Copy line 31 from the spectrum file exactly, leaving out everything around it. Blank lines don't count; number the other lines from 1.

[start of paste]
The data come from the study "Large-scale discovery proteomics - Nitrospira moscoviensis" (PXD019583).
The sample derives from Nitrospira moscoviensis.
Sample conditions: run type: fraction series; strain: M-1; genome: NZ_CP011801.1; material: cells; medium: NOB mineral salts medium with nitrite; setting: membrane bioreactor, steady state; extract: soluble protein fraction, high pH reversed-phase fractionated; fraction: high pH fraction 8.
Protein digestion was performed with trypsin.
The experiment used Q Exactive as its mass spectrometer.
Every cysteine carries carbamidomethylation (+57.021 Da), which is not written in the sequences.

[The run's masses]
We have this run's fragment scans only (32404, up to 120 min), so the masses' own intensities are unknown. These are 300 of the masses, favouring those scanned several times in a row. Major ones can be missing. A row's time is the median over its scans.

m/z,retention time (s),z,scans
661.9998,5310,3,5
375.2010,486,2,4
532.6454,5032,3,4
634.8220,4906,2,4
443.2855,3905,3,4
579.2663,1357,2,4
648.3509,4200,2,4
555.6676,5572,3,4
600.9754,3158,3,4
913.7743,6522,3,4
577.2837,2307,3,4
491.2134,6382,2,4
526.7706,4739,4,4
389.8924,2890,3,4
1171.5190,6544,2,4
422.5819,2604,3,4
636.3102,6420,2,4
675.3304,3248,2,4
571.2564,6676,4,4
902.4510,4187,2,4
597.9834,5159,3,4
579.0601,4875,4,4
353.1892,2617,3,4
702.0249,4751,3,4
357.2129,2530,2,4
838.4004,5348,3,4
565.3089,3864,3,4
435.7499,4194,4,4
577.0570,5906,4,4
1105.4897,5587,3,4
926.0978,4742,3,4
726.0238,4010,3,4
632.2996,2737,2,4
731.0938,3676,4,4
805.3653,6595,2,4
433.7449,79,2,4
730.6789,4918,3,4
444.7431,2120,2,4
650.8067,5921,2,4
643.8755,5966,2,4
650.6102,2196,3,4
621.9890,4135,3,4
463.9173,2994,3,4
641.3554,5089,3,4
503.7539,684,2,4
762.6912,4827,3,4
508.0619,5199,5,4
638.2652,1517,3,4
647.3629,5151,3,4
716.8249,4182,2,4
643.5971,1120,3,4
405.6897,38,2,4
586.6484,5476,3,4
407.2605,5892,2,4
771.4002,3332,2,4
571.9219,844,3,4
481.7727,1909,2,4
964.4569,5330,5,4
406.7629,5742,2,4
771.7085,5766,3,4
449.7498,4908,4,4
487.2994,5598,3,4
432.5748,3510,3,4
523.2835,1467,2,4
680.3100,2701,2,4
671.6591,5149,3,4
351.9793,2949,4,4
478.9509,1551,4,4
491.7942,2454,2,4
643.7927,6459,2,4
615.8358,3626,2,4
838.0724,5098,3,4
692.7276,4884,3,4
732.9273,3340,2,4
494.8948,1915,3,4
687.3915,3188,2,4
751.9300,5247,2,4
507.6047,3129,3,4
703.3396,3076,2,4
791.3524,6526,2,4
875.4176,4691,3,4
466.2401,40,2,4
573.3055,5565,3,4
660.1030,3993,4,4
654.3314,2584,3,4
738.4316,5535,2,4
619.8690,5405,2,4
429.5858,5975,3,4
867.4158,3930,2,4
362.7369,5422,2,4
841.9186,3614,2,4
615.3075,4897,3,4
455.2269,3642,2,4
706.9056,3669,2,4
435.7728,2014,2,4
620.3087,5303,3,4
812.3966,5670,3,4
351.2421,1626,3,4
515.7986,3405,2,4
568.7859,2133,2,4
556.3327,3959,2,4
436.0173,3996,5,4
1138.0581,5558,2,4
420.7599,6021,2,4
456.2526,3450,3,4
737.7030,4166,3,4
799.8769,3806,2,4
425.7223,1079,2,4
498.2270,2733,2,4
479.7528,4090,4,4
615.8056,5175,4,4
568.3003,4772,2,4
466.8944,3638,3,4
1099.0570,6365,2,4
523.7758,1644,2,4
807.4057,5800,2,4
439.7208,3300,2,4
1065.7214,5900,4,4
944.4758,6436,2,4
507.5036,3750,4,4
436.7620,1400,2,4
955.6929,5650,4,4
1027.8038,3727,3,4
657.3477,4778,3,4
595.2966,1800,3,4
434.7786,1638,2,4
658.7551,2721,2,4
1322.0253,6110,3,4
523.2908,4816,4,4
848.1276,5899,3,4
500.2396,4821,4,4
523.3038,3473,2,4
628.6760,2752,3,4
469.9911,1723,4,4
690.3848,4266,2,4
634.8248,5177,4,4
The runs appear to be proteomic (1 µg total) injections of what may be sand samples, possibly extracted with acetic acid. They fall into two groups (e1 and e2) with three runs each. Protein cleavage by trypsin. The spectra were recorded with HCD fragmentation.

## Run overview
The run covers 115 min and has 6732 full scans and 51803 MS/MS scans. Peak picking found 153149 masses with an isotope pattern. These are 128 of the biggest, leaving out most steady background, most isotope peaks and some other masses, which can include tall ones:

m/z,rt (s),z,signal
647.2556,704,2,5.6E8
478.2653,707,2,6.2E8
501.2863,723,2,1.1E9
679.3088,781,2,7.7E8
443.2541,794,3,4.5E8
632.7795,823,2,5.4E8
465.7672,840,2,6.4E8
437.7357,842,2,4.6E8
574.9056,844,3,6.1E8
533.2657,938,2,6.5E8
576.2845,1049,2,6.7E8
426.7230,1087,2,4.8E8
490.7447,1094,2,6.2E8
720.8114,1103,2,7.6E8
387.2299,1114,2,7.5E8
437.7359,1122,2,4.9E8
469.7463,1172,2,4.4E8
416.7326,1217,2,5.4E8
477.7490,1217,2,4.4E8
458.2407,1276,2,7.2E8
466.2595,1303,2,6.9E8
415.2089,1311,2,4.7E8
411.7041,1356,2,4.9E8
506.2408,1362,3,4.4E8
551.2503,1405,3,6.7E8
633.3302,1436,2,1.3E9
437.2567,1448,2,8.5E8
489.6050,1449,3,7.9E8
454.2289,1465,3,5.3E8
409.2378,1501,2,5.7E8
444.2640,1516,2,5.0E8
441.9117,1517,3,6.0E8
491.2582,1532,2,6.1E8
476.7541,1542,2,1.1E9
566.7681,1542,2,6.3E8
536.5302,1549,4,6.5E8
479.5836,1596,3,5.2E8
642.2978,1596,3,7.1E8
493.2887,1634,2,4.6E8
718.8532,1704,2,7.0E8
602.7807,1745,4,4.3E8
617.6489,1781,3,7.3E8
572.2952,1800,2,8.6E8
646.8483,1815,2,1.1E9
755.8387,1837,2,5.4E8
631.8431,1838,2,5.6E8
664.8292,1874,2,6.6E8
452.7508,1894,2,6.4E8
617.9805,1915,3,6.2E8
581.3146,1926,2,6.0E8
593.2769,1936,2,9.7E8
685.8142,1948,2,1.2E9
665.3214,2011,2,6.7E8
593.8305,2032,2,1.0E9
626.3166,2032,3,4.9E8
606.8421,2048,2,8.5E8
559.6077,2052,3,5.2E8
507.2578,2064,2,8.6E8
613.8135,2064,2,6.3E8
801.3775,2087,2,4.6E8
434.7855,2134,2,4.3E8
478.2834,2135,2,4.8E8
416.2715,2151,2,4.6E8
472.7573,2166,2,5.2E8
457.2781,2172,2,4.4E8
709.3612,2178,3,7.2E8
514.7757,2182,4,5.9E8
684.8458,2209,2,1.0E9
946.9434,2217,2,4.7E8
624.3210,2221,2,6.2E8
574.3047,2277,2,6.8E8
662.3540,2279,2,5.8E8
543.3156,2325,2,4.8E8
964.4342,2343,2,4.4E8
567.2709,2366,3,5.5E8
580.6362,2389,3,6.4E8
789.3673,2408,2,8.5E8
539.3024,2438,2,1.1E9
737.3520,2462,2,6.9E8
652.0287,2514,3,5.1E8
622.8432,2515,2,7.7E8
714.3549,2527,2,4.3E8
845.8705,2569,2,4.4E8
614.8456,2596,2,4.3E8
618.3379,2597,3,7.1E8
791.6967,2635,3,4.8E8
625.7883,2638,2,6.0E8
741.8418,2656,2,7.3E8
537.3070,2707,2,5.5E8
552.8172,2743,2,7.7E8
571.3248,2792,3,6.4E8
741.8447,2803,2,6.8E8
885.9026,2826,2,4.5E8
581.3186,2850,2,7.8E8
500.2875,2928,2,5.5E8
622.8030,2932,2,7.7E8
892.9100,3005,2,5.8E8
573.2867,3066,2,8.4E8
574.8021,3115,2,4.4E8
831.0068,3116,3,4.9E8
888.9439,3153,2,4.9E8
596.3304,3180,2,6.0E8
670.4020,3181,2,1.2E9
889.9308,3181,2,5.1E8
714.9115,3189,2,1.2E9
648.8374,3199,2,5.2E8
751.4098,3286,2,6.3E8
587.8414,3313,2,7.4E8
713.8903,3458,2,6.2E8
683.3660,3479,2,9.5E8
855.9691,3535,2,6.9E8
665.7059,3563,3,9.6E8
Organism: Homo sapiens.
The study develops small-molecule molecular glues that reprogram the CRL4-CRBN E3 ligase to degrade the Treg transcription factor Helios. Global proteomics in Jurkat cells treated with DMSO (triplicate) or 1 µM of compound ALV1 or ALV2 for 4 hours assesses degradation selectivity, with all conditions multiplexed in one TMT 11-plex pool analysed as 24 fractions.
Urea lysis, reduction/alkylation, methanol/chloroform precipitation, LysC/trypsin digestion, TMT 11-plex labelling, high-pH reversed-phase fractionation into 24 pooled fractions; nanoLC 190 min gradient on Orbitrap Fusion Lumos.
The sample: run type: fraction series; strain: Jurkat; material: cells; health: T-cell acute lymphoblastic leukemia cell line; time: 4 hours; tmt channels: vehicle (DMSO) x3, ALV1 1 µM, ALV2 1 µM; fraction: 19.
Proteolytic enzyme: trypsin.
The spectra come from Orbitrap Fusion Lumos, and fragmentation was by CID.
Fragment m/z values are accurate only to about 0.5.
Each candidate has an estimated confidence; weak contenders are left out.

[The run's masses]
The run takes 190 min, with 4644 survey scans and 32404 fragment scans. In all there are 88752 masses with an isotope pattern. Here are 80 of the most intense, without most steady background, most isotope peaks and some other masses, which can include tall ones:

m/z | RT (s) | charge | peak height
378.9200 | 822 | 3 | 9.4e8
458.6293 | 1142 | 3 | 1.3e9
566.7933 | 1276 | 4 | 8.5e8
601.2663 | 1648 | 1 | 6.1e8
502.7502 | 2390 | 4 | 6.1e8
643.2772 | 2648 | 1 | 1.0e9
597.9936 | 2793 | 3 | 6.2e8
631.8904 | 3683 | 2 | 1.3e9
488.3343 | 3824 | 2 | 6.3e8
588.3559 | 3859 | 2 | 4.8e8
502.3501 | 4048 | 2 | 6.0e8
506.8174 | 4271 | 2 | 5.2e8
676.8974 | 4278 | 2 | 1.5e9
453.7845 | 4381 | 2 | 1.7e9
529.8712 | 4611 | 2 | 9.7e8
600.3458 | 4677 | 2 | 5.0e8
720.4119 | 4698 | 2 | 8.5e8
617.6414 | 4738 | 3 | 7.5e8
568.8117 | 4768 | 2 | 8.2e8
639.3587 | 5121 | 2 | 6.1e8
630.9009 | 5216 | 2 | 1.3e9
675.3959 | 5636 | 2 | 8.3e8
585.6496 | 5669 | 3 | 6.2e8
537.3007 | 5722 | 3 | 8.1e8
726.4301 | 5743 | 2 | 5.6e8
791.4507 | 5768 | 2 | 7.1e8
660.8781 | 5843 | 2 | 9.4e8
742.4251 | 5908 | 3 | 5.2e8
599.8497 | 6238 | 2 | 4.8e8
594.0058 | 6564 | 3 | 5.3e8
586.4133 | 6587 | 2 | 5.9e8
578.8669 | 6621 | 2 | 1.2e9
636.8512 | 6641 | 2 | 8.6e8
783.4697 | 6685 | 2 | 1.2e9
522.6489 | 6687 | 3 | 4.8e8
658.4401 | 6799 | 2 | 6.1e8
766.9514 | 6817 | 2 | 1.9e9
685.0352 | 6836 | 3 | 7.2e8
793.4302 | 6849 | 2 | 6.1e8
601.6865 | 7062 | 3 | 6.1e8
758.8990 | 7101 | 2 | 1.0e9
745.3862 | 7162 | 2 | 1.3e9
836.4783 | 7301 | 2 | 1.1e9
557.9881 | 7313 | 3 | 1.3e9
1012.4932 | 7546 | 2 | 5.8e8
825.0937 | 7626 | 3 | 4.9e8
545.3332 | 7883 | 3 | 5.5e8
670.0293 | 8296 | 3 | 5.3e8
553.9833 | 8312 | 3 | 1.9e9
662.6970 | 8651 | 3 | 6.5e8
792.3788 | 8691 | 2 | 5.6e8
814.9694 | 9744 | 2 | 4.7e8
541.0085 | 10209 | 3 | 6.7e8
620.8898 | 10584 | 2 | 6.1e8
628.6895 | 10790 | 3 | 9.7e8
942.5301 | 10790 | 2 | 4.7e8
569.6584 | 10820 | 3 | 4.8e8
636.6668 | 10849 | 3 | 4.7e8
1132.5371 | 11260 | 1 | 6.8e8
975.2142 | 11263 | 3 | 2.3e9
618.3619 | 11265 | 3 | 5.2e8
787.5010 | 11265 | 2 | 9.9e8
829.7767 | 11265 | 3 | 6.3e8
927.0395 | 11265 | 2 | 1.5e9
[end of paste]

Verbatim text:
579.0601,4875,4,4